As a self-avowed pack rat, I find the inventory structure very, very painful. I want to keep every cool item I come across... but there's never enough room for 4 suits of armor and 10 different helmets. You're forced to make tough choices about what items to keep and what to sell off. My kingdom for a Bag of Holding.
BUT. The game is still fun to play, if a bit dated-looking and a bit frustrating. The skill tree is great and the uncountable amount of weaponry available makes your own character truly unique. I don't think this game has the replay value of Unreal Tournament or Starcraft, but it's a damn fun ride for a month or two.
Holy good goddamn. It's the year 2000 and I'm playing WarCraft on my Game Boy.
Well, not exactly WarCraft. Blizzard is too busy missing deadlines on WC3 to worry about porting their original flagship series over to the World's Most Successful Portable Gaming Platform Now and Forever. Warlocked is WarCraft shrunk down in every way and steam-ironed into a super cute, super smooth portable real time strategy mini-epic. And I hope Blizzard is pissed that they didn't think of it first. (Even though, technically, they did.)
Assuming you're aware of how WarCraft works, I won't bother to explain Warlocked's two opposing factions, city-building, fog of war, mining-and-deforesting and dragons. It's all here, and it's all very familiar.
You just wouldn't think that this would be possible, given the Game Boy's limited control scheme. Well, the interface of Warlock is deliciously simple. You have a cursor hand - which, by the way, is the slickest-scrolling cursor I've ever seen on a GB game - that you wave over your units. You select with the A button and then wave the cursor over something else. If the cursor changes into a different icon, that means your selected unit can perform an action... mining gold, attacking, etc. Warlocked has distilled the silly, over-hotkeyed Blizzard paradigm into clear, red wine.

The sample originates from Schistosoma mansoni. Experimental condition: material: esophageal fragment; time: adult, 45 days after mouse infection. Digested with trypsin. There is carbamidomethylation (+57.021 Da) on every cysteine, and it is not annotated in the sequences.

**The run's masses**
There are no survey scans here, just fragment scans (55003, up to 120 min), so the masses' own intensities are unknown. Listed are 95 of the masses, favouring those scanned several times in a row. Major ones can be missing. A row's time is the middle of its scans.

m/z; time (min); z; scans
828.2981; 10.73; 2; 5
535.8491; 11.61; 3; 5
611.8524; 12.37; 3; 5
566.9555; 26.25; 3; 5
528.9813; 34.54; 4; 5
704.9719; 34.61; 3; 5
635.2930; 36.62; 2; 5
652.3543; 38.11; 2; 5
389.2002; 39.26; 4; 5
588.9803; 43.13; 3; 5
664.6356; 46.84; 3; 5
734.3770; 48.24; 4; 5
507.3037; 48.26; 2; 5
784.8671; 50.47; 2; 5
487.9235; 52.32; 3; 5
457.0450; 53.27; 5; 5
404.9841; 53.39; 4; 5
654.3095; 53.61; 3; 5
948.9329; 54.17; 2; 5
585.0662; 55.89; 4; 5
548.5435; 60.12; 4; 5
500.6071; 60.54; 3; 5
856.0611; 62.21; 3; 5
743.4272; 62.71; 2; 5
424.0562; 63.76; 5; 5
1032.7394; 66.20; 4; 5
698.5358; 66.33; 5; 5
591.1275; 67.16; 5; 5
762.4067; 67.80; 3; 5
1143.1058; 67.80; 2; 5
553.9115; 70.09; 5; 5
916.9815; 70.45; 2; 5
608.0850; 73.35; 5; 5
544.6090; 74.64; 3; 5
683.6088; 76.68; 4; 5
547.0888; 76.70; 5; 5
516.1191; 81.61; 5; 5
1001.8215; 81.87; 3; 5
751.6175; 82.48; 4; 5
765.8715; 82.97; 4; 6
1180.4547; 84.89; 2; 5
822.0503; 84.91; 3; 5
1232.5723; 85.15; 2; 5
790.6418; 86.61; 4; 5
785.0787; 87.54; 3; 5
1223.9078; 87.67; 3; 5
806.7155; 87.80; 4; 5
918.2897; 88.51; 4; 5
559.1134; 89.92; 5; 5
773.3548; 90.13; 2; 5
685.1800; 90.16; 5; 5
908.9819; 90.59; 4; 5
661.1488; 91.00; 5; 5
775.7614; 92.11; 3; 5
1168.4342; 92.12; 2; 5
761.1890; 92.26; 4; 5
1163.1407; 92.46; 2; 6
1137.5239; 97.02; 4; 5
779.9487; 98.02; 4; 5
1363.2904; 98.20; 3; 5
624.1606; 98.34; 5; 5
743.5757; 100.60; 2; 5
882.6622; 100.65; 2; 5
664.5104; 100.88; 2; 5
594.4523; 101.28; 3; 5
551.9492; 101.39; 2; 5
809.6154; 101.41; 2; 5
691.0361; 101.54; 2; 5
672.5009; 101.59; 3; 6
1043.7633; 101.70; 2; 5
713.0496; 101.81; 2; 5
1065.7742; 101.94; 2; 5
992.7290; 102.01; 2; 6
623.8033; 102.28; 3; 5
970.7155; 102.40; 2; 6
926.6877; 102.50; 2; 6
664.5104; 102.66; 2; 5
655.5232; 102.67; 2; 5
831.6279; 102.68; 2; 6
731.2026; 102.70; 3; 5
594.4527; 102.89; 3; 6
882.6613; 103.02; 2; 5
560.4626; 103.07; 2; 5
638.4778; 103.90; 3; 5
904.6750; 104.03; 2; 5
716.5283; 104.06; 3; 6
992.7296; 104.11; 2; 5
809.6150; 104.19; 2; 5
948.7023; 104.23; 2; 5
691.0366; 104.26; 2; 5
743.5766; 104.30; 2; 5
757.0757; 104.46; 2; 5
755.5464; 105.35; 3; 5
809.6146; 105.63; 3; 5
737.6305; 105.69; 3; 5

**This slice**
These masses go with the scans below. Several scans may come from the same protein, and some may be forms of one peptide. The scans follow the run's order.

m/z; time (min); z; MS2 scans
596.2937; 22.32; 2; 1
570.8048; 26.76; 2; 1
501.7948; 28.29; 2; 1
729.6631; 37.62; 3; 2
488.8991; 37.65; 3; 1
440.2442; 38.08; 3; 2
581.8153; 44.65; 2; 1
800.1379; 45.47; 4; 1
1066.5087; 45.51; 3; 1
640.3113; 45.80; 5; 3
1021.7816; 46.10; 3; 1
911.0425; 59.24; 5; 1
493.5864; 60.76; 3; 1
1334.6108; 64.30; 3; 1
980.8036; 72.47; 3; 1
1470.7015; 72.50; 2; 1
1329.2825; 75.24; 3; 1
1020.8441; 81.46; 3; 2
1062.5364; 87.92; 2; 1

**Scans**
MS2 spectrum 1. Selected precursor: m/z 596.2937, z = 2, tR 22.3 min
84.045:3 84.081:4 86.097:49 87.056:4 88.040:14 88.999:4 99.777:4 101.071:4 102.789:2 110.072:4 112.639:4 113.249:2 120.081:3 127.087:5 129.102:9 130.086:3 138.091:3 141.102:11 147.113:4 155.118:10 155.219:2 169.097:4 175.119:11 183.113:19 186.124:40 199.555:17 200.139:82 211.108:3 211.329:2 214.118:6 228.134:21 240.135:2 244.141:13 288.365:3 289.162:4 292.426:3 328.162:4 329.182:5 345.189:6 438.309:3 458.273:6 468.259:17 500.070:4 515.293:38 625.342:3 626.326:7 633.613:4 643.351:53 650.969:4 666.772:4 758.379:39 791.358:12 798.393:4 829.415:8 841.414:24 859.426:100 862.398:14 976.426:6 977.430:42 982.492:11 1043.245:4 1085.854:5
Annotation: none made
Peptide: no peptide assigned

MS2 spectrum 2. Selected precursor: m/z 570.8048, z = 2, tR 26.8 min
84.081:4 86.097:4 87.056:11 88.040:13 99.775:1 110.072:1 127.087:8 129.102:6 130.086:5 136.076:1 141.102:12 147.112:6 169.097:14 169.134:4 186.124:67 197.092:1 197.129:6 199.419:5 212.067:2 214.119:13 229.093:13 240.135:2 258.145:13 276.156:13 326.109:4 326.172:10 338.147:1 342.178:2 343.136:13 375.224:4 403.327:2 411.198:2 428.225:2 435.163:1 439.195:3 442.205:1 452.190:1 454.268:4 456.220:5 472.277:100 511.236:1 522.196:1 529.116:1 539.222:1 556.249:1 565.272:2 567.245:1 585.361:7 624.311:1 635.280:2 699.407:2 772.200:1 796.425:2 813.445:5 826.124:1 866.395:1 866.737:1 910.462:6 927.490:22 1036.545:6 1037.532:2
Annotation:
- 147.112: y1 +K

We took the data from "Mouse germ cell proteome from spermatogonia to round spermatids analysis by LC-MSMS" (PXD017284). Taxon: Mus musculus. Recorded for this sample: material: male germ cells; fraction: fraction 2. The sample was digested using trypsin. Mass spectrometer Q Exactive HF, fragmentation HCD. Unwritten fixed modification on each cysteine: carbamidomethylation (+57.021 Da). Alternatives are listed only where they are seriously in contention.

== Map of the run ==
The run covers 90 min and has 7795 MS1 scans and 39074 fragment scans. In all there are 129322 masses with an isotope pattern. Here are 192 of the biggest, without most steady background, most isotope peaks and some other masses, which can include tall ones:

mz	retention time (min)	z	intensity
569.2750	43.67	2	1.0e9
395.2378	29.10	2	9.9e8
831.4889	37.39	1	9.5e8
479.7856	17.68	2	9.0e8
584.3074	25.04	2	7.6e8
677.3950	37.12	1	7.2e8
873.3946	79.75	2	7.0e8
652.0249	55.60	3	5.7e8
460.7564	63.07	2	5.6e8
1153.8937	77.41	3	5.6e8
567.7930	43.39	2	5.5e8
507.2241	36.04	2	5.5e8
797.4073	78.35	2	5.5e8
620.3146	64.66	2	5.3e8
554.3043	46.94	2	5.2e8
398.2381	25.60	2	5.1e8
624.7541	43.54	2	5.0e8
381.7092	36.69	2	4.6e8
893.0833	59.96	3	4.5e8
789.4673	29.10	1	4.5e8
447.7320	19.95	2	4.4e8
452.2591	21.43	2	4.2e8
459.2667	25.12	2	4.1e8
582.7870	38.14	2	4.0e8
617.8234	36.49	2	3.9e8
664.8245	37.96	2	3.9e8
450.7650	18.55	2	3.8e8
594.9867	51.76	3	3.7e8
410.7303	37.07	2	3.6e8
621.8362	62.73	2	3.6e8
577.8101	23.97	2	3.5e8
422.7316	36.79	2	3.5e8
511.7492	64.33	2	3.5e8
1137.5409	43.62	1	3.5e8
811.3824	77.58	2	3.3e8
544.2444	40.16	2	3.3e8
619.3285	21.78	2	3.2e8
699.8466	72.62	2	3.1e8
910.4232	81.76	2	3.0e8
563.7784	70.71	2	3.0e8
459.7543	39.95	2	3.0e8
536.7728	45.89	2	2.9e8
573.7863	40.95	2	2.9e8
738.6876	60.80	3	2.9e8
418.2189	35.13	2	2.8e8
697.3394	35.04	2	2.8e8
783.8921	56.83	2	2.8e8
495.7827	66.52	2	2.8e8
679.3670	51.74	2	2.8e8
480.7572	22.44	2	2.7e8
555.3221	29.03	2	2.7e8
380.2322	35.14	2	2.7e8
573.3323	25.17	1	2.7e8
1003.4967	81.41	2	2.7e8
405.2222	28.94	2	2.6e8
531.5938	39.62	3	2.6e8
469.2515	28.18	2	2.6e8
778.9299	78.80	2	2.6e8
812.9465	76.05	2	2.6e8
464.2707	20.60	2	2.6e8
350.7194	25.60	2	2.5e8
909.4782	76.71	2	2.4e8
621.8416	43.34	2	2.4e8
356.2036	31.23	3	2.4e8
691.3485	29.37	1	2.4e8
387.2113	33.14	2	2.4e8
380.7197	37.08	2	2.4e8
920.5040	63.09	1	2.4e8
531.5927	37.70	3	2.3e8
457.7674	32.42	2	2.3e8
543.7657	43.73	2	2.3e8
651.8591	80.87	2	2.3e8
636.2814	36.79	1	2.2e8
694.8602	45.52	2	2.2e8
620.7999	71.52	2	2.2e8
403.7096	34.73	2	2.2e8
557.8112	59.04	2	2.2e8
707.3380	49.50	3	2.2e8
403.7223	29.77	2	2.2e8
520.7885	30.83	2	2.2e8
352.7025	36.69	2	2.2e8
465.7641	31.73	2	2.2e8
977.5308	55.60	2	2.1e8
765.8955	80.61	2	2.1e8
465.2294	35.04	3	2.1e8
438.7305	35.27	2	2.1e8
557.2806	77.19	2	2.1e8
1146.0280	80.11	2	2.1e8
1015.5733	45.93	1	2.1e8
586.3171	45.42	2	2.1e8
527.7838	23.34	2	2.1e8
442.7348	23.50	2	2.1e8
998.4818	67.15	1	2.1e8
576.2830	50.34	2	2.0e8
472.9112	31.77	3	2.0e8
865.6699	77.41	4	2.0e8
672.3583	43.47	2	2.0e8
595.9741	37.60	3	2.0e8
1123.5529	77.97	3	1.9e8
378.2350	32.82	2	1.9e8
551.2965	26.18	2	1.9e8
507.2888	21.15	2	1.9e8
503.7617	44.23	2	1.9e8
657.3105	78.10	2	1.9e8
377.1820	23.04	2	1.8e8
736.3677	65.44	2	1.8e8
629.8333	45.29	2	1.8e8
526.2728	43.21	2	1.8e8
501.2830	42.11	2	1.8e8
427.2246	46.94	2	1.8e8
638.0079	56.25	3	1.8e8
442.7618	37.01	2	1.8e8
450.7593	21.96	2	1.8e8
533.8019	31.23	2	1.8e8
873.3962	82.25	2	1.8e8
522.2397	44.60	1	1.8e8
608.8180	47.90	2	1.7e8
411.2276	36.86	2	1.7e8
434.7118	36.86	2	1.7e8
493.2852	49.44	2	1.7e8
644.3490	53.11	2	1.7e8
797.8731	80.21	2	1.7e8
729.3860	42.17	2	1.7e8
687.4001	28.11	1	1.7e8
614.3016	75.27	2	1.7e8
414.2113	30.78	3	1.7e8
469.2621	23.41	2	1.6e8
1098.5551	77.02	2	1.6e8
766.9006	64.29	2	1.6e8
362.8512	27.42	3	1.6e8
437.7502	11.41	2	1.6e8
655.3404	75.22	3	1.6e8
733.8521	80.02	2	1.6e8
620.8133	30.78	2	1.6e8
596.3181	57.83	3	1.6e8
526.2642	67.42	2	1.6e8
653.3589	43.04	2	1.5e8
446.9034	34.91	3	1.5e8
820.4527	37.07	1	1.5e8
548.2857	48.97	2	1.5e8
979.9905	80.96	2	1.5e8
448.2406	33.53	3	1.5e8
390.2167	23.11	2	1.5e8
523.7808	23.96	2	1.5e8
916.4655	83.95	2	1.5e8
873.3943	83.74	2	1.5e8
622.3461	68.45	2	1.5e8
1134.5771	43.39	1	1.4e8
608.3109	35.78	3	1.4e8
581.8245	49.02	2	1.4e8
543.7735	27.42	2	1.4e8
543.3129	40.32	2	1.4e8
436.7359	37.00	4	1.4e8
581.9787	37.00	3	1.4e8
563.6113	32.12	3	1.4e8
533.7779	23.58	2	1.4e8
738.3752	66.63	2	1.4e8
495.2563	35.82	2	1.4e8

Hell, they even managed to squeeze in a team grouping feature. Plus a surprisingly wide selection of voice samples for clicking on guys and giving orders.
Naturally, you're not going to see the complexities of the pc hit here... there's no boats or workshops or catapults (and you can only have one dragon at a time). But you get just enough cutesy, super-deformed units to fill your dot matrix screen and wage miniature bloody wars.